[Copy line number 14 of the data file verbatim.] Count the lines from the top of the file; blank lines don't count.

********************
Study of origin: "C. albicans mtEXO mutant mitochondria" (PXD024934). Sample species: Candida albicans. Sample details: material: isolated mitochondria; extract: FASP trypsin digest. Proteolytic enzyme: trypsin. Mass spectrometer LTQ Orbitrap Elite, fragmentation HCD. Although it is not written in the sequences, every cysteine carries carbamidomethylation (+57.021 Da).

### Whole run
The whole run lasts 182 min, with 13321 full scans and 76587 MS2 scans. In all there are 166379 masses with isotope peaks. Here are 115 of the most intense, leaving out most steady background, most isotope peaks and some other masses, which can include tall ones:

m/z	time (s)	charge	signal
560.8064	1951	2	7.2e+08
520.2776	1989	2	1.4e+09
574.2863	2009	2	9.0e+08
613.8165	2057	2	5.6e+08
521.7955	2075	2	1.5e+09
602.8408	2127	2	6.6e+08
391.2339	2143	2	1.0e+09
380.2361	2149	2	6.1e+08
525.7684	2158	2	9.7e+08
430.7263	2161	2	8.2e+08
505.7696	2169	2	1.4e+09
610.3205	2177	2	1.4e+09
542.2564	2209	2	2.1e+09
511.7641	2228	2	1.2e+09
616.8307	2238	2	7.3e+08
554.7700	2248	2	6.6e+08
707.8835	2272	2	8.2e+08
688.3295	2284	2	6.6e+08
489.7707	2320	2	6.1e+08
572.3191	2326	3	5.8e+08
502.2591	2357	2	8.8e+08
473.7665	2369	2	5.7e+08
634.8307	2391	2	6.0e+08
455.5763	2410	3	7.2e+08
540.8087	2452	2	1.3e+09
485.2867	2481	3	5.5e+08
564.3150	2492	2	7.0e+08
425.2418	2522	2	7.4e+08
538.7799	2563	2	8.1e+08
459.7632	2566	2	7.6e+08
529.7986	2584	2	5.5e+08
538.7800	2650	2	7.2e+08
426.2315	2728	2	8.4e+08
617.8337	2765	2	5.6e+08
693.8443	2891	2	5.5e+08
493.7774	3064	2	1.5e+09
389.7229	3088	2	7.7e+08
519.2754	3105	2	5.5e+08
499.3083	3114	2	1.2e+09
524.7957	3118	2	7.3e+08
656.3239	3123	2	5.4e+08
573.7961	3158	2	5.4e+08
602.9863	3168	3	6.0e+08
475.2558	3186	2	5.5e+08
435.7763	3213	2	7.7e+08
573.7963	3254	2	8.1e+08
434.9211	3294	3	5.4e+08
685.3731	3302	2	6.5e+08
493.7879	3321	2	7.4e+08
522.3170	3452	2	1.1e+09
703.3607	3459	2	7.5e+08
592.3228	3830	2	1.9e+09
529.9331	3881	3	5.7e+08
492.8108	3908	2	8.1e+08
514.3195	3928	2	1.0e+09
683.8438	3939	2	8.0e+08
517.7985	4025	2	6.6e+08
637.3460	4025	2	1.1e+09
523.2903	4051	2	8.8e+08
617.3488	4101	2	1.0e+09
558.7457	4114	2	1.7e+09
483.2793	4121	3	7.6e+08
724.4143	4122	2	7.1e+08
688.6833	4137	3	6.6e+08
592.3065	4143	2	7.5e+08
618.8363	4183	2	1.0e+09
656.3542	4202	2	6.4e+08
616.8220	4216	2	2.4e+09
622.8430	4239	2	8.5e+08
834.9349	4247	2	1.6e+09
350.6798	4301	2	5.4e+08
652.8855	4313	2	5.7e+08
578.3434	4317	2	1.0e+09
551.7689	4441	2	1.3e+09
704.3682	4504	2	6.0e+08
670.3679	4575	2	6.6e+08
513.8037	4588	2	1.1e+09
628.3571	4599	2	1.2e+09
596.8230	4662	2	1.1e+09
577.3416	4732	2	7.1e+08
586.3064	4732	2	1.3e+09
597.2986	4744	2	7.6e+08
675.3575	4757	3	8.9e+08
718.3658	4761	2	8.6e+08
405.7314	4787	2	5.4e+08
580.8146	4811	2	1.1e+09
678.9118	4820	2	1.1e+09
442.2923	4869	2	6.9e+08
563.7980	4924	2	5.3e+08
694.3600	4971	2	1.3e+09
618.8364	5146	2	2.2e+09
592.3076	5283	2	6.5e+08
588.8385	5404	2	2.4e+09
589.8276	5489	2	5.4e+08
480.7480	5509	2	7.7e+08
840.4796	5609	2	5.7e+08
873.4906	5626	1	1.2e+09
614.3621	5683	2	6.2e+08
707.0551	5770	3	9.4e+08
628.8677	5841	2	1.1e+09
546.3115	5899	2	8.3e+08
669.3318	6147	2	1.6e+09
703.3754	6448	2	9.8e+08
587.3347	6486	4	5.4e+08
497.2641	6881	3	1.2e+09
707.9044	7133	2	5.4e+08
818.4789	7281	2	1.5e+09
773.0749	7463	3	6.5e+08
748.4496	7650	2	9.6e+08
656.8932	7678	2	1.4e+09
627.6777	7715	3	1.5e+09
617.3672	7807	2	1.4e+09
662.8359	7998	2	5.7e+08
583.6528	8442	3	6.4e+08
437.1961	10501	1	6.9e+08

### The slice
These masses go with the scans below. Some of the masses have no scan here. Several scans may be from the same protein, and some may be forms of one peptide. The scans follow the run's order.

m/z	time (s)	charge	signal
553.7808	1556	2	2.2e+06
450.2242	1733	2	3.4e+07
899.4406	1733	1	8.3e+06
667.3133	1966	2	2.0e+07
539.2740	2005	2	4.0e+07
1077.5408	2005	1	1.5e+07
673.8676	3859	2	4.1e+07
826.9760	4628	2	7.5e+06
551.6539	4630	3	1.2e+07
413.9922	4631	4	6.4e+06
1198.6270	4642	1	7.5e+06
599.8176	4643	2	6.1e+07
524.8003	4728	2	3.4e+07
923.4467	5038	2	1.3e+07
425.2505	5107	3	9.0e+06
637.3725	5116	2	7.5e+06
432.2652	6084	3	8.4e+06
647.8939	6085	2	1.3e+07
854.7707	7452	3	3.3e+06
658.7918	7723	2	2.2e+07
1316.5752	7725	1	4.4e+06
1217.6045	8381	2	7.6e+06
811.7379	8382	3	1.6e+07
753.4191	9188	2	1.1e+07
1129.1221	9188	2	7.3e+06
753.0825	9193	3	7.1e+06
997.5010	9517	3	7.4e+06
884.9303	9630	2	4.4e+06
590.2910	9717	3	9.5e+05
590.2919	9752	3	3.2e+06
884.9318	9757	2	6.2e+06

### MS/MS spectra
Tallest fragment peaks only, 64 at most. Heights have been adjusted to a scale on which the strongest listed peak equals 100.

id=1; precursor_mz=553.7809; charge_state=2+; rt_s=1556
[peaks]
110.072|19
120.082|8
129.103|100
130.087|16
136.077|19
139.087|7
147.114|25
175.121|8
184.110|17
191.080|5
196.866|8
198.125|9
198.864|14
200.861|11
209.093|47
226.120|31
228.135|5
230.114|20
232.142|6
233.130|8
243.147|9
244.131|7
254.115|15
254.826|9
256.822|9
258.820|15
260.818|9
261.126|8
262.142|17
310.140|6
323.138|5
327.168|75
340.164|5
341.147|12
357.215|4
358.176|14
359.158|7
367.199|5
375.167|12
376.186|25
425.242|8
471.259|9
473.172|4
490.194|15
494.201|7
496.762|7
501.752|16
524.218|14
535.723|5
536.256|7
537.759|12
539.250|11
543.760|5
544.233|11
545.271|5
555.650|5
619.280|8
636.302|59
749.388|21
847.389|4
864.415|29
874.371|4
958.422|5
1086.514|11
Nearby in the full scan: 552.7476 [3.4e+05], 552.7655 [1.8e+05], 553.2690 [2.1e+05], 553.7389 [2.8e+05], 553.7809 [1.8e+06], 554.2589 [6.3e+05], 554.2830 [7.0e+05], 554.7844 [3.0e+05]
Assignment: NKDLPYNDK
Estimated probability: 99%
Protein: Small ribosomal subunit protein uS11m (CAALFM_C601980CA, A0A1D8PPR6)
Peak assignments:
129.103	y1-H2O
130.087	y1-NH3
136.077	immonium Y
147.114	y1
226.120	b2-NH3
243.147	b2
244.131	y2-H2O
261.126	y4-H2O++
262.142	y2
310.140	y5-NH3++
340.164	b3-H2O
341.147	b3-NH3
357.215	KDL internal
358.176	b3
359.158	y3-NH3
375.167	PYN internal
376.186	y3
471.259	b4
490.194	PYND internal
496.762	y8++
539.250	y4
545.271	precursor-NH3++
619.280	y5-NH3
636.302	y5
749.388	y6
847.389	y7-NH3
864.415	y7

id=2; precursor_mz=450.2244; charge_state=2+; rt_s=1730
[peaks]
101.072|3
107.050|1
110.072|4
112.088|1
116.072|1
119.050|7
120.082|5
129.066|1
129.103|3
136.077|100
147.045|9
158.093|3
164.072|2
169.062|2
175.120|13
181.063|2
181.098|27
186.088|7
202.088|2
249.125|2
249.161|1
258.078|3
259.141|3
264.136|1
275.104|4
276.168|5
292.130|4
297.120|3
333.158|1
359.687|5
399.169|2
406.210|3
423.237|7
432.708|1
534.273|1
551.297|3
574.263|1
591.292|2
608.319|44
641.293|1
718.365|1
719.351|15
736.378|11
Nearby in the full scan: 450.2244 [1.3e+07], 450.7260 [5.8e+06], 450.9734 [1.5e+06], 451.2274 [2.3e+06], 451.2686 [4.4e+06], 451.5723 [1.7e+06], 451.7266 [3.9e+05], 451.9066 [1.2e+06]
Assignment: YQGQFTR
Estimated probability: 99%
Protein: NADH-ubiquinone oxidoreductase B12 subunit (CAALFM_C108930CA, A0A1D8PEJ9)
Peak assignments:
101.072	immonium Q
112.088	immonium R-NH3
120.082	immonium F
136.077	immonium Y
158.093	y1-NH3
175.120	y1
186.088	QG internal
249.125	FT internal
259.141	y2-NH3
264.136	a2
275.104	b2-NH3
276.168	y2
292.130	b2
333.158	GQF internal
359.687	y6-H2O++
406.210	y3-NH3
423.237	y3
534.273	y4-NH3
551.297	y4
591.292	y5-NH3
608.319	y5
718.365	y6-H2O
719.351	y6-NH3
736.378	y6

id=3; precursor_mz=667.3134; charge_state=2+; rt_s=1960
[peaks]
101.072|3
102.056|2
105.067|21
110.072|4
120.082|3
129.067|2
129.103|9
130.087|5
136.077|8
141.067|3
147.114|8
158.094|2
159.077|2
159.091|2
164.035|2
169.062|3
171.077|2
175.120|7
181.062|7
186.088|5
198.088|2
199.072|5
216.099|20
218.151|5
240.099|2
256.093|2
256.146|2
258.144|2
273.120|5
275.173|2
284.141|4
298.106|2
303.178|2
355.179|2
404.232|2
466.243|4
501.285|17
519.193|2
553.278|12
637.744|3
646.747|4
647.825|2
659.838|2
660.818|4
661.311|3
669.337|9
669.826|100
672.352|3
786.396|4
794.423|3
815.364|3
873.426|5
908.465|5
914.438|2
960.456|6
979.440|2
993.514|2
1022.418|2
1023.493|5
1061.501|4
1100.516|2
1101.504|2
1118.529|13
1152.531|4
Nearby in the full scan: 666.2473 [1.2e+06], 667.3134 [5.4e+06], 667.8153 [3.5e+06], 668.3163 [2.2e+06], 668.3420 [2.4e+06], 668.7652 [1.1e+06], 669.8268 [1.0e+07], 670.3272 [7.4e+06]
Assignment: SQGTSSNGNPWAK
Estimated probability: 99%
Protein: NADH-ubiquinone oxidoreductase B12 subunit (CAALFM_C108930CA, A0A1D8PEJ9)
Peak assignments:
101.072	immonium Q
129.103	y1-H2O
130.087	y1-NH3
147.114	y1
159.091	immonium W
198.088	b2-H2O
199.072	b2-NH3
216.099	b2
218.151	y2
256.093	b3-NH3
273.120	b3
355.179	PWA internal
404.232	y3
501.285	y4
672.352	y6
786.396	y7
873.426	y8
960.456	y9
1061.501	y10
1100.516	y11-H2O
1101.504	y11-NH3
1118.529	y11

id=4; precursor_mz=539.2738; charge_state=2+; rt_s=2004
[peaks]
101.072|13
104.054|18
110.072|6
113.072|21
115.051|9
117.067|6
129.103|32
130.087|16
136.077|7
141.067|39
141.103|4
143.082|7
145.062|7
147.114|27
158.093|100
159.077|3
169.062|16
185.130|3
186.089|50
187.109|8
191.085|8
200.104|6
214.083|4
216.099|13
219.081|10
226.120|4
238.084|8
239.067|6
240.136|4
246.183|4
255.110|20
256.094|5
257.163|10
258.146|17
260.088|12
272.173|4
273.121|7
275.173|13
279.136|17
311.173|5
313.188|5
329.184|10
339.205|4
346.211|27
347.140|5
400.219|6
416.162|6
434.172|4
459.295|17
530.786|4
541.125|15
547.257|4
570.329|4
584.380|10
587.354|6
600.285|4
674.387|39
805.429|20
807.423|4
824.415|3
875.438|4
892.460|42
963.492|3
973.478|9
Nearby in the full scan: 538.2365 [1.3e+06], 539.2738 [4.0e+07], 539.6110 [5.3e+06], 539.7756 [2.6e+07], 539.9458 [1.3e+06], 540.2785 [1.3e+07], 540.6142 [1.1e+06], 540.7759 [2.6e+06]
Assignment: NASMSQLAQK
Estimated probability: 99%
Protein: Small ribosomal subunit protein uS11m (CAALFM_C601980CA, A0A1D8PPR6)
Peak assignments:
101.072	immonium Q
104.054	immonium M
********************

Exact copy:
430.7263	2161	2	8.2e+08